In both cases, the current low-sulfur surcharge (LSS) will be incurred on routings through Emissions Control Areas (ECAs), which have required the sulfur content of fuel to be under 0.1% since 2015.

While each carrier has developed their own fuel calculation to pass on the cost of IMO 2020 compliance, the Maersk model is indicative of the two common factors: trade lane and market fuel cost. Shippers moving cargo after January 1st should plan for greater fluctuations in fuel costs over the course of the shipping season, in addition to differing fuel costs when shipping across multiple trade lanes.

Contact our transportation specialists today to learn more about the ways in which Shapiro can keep you head of the curve when it comes to the IMO’s 2020 Low Sulfur Mandate.

CBP Reinstates MSC C-TPAT Program Certification Following Brief Suspension

On September 16th, CBP issued a notice reinstating Mediterranean Shipping Company’s (MSC) C-TPAT program certification via its online Status Verification Interface (SVI) monitoring portal.

Per our previous article in Shap Talk, MSC’s C-TPAT certification was temporarily suspended for 90 days by U.S. Customs and Border Protection (CBP) officials back in June, in response to the shipping company’s involvement in a slew of drug-related busts.

For additional information regarding MSC or other certified C-TPAT participants, visit CBP’s website.

Shapiro is also a certified participant and assists with vendor set up on a regular basis – reach out to our compliance team to learn more about the potential benefits associated with C-TPAT membership or to get your company set up today!

Air Cargo Update

As we get closer to the gamut of the fall holidays, airfreight peak season is upon us! While this season is not as harrowing as last year, shippers need to be prepared for what we often see at this time every year – freight rate increases, and transit times decreases.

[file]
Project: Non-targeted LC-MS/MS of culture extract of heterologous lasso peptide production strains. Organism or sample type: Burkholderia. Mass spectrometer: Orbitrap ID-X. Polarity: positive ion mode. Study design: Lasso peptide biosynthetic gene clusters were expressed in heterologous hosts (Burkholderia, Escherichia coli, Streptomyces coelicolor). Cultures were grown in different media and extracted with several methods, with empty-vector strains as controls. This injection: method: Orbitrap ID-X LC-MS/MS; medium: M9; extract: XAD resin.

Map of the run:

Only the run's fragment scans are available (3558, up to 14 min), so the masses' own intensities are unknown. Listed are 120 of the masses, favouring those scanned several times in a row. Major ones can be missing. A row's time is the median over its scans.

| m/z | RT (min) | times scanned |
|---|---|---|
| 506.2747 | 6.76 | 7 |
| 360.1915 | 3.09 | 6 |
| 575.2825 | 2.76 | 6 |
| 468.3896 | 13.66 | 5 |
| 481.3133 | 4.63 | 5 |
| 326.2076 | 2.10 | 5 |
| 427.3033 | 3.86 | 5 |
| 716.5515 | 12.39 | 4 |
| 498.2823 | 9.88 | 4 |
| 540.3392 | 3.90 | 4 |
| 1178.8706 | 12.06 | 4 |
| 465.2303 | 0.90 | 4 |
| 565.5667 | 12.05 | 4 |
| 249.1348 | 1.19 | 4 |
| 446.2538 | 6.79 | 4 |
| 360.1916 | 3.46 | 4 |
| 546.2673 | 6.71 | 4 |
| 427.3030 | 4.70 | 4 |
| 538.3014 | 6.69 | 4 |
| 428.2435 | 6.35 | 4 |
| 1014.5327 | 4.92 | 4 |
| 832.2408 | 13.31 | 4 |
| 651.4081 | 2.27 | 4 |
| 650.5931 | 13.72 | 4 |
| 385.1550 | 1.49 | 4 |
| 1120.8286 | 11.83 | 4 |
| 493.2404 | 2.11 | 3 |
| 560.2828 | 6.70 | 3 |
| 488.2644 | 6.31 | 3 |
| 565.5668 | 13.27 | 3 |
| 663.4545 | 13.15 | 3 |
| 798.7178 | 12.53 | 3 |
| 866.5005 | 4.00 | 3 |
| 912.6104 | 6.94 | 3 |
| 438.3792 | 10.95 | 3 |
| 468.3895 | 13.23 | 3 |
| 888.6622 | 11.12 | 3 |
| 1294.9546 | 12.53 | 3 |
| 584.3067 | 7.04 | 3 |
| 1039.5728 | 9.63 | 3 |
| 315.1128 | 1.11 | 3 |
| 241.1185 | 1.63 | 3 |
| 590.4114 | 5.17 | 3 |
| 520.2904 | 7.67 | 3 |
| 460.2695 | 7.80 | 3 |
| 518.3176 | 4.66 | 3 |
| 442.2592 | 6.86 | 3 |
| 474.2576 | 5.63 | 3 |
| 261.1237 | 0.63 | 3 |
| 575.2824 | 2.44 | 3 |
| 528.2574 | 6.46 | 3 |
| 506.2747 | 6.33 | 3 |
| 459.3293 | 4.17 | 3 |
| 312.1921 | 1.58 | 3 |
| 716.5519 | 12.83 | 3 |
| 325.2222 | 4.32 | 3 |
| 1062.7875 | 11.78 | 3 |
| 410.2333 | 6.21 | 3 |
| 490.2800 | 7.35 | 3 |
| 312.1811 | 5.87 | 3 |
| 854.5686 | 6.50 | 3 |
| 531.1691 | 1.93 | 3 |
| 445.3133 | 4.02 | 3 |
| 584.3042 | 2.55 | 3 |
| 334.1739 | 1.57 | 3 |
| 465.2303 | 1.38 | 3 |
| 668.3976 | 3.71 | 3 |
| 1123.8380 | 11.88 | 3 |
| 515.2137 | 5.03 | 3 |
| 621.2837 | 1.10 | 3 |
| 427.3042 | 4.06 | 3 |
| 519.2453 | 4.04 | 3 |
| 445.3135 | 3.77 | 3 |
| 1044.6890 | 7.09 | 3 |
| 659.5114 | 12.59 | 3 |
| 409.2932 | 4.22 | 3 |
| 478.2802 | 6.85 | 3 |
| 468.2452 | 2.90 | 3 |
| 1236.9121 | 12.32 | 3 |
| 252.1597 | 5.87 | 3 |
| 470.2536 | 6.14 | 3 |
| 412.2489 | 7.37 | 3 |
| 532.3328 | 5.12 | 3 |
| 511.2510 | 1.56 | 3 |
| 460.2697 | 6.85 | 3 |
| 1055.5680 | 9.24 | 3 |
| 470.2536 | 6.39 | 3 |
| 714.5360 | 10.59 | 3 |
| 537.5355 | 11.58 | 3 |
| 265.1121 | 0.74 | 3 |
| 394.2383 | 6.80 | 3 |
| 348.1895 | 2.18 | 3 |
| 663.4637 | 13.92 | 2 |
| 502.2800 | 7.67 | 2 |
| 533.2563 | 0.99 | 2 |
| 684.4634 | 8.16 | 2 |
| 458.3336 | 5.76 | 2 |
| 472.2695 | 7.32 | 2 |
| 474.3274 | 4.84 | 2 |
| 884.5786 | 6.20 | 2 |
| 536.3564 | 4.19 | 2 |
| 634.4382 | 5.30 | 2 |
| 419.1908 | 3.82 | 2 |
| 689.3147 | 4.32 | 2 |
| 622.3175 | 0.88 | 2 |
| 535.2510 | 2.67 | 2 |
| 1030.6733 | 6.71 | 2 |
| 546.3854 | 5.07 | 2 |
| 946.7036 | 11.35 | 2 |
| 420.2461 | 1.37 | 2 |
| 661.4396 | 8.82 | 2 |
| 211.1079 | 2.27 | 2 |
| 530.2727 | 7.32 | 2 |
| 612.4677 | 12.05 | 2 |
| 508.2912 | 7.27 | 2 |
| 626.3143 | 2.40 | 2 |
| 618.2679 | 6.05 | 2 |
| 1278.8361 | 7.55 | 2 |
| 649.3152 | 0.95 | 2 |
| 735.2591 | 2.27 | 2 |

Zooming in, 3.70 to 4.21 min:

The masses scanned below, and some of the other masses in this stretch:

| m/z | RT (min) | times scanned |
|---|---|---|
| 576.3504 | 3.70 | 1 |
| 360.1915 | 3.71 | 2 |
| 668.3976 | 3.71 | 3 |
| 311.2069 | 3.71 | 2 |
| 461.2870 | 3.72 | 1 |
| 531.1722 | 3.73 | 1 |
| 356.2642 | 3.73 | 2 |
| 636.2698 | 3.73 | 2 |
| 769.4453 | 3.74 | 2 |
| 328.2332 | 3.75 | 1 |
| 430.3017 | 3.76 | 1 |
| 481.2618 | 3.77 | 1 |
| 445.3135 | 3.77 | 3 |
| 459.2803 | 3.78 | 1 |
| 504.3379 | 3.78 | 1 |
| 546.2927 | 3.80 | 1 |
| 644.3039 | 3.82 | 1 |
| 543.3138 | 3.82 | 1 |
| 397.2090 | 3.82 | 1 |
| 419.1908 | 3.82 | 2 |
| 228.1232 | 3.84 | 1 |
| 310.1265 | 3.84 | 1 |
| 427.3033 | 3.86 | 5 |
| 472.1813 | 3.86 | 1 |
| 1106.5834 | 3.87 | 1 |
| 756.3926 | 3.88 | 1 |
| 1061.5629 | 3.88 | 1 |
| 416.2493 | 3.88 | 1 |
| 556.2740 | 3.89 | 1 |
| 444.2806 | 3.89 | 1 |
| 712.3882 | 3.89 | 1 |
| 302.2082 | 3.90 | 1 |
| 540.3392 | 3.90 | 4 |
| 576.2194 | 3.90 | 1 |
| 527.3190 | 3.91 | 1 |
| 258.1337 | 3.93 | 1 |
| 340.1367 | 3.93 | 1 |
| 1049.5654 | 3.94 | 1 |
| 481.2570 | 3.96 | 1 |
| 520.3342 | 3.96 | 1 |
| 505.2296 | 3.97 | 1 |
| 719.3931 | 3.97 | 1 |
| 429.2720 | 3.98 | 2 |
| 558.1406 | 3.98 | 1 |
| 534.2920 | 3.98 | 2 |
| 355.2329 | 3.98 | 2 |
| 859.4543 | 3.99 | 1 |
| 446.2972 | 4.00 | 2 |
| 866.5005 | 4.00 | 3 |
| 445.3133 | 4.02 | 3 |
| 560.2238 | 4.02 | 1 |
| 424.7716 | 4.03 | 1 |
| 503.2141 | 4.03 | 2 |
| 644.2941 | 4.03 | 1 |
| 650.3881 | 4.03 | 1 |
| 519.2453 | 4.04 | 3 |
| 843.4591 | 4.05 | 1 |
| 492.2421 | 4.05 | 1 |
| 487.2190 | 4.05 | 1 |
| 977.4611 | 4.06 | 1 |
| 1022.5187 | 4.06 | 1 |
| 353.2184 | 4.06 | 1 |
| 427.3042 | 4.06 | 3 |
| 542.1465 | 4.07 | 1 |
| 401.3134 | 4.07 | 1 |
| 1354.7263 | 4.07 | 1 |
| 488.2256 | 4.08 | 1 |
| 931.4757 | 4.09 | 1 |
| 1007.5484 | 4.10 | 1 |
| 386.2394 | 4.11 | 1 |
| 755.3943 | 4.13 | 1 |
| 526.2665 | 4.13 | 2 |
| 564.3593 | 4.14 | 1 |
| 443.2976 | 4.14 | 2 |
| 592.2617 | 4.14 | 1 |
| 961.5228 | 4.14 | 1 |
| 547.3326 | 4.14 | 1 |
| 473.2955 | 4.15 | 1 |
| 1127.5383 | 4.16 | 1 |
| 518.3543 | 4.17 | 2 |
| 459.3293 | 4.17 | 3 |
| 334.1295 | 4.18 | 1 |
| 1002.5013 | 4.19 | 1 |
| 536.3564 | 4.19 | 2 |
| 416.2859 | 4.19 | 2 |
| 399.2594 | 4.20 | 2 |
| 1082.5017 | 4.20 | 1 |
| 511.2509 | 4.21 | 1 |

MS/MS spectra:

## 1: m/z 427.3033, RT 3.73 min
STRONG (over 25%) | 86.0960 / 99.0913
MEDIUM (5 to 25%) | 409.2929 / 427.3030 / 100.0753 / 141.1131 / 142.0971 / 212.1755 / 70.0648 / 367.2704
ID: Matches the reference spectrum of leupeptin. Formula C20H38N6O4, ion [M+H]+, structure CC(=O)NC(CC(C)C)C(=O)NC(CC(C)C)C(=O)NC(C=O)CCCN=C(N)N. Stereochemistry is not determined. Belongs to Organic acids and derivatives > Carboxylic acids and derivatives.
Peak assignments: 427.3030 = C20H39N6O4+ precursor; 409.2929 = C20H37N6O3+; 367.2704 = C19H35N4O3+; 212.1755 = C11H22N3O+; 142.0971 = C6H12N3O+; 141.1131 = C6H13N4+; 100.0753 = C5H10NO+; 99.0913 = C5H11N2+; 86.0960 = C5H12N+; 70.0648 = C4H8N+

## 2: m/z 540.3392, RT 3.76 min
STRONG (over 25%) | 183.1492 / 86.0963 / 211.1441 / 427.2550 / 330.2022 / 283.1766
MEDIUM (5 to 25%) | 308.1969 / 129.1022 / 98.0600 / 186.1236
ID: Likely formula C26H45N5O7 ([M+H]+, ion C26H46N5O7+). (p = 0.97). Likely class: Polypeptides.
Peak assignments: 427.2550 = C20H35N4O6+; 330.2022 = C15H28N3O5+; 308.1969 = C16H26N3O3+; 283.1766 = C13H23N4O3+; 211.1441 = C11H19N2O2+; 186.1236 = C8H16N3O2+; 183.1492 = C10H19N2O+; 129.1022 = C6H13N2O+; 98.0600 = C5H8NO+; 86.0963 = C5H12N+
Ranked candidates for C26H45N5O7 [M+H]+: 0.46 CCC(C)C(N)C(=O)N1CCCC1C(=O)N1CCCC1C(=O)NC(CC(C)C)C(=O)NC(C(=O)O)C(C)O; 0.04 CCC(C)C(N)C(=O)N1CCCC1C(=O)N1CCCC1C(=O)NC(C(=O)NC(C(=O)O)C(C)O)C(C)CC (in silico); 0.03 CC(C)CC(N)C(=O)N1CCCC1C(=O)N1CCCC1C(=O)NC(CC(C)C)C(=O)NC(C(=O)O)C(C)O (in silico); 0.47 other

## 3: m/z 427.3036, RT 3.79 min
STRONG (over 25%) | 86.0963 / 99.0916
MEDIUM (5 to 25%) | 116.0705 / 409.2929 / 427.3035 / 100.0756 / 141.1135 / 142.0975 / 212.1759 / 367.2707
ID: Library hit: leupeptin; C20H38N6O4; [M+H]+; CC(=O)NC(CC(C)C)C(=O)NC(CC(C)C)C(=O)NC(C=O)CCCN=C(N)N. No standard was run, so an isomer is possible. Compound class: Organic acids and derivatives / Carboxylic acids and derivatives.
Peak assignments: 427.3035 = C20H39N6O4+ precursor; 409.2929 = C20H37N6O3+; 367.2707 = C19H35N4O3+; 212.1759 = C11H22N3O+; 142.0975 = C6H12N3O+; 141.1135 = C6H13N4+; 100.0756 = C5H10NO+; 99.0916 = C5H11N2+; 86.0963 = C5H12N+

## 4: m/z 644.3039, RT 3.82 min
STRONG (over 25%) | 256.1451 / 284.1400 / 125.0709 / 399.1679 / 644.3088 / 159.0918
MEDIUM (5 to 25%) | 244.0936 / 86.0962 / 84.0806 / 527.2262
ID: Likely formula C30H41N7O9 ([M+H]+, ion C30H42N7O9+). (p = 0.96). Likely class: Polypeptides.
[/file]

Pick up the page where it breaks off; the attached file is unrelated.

Airfreight Rate Increases

Typically, air carriers will increase freight rates from China as demand for space increases with pre-holiday shipping, to keep up with diminished capacity. Although there’s been a recent slip in rates due to weakened market conditions and capacity increases in the post-August electronic rush, the combination of the next wave of Section 301 tariff increases in October and the onset of the Chinese Mid-Autumn Festival and National Week will effectively increase rates.

Transit Time Disruptions

It’s important to also keep in mind that during peak season, transit times may be affected due to weather, schedule changes, and terminal congestion.

Don’t hesitate to contact our airfreight specialists with any and all questions related to capacity and rates.

Employee of the Month

As previously featured in Shap Talk, Shapiro has been sharing with you the names of employees who have been recognized for their exceptional efforts and contributions to our Company. At Shapiro, we continually work to develop, challenge, and inspire all of our employees to grow individually and with the Company.

This month, we would like to recognize Christina Thompson, GLG Key Accounts.

Christina is a quick study and a team player. She takes initiative to figure things out in the absence of specific instruction. That can be a pretty stressful task if you’re new to a job. She rolls with the punches and she takes the initiative to figure things out and almost always does so successfully. Congratulations Christina!

We encourage you to provide us with employee feedback! Please email us at [email protected].

Shapiro Freight Report

This high-level, monthly review of the U.S. import freight market provides key insights into the tumultuous world of international shipping. From carrier alliances to labor strikes, Shapiro covers the pertinent information logistics managers need to know. Check back monthly to ensure you don’t miss key industry insights!

A September to Remember?

If we will ever remember the titans in the shipping business for September 2019, the following developments will need to collect and recollect in our recall…

Click here to read more…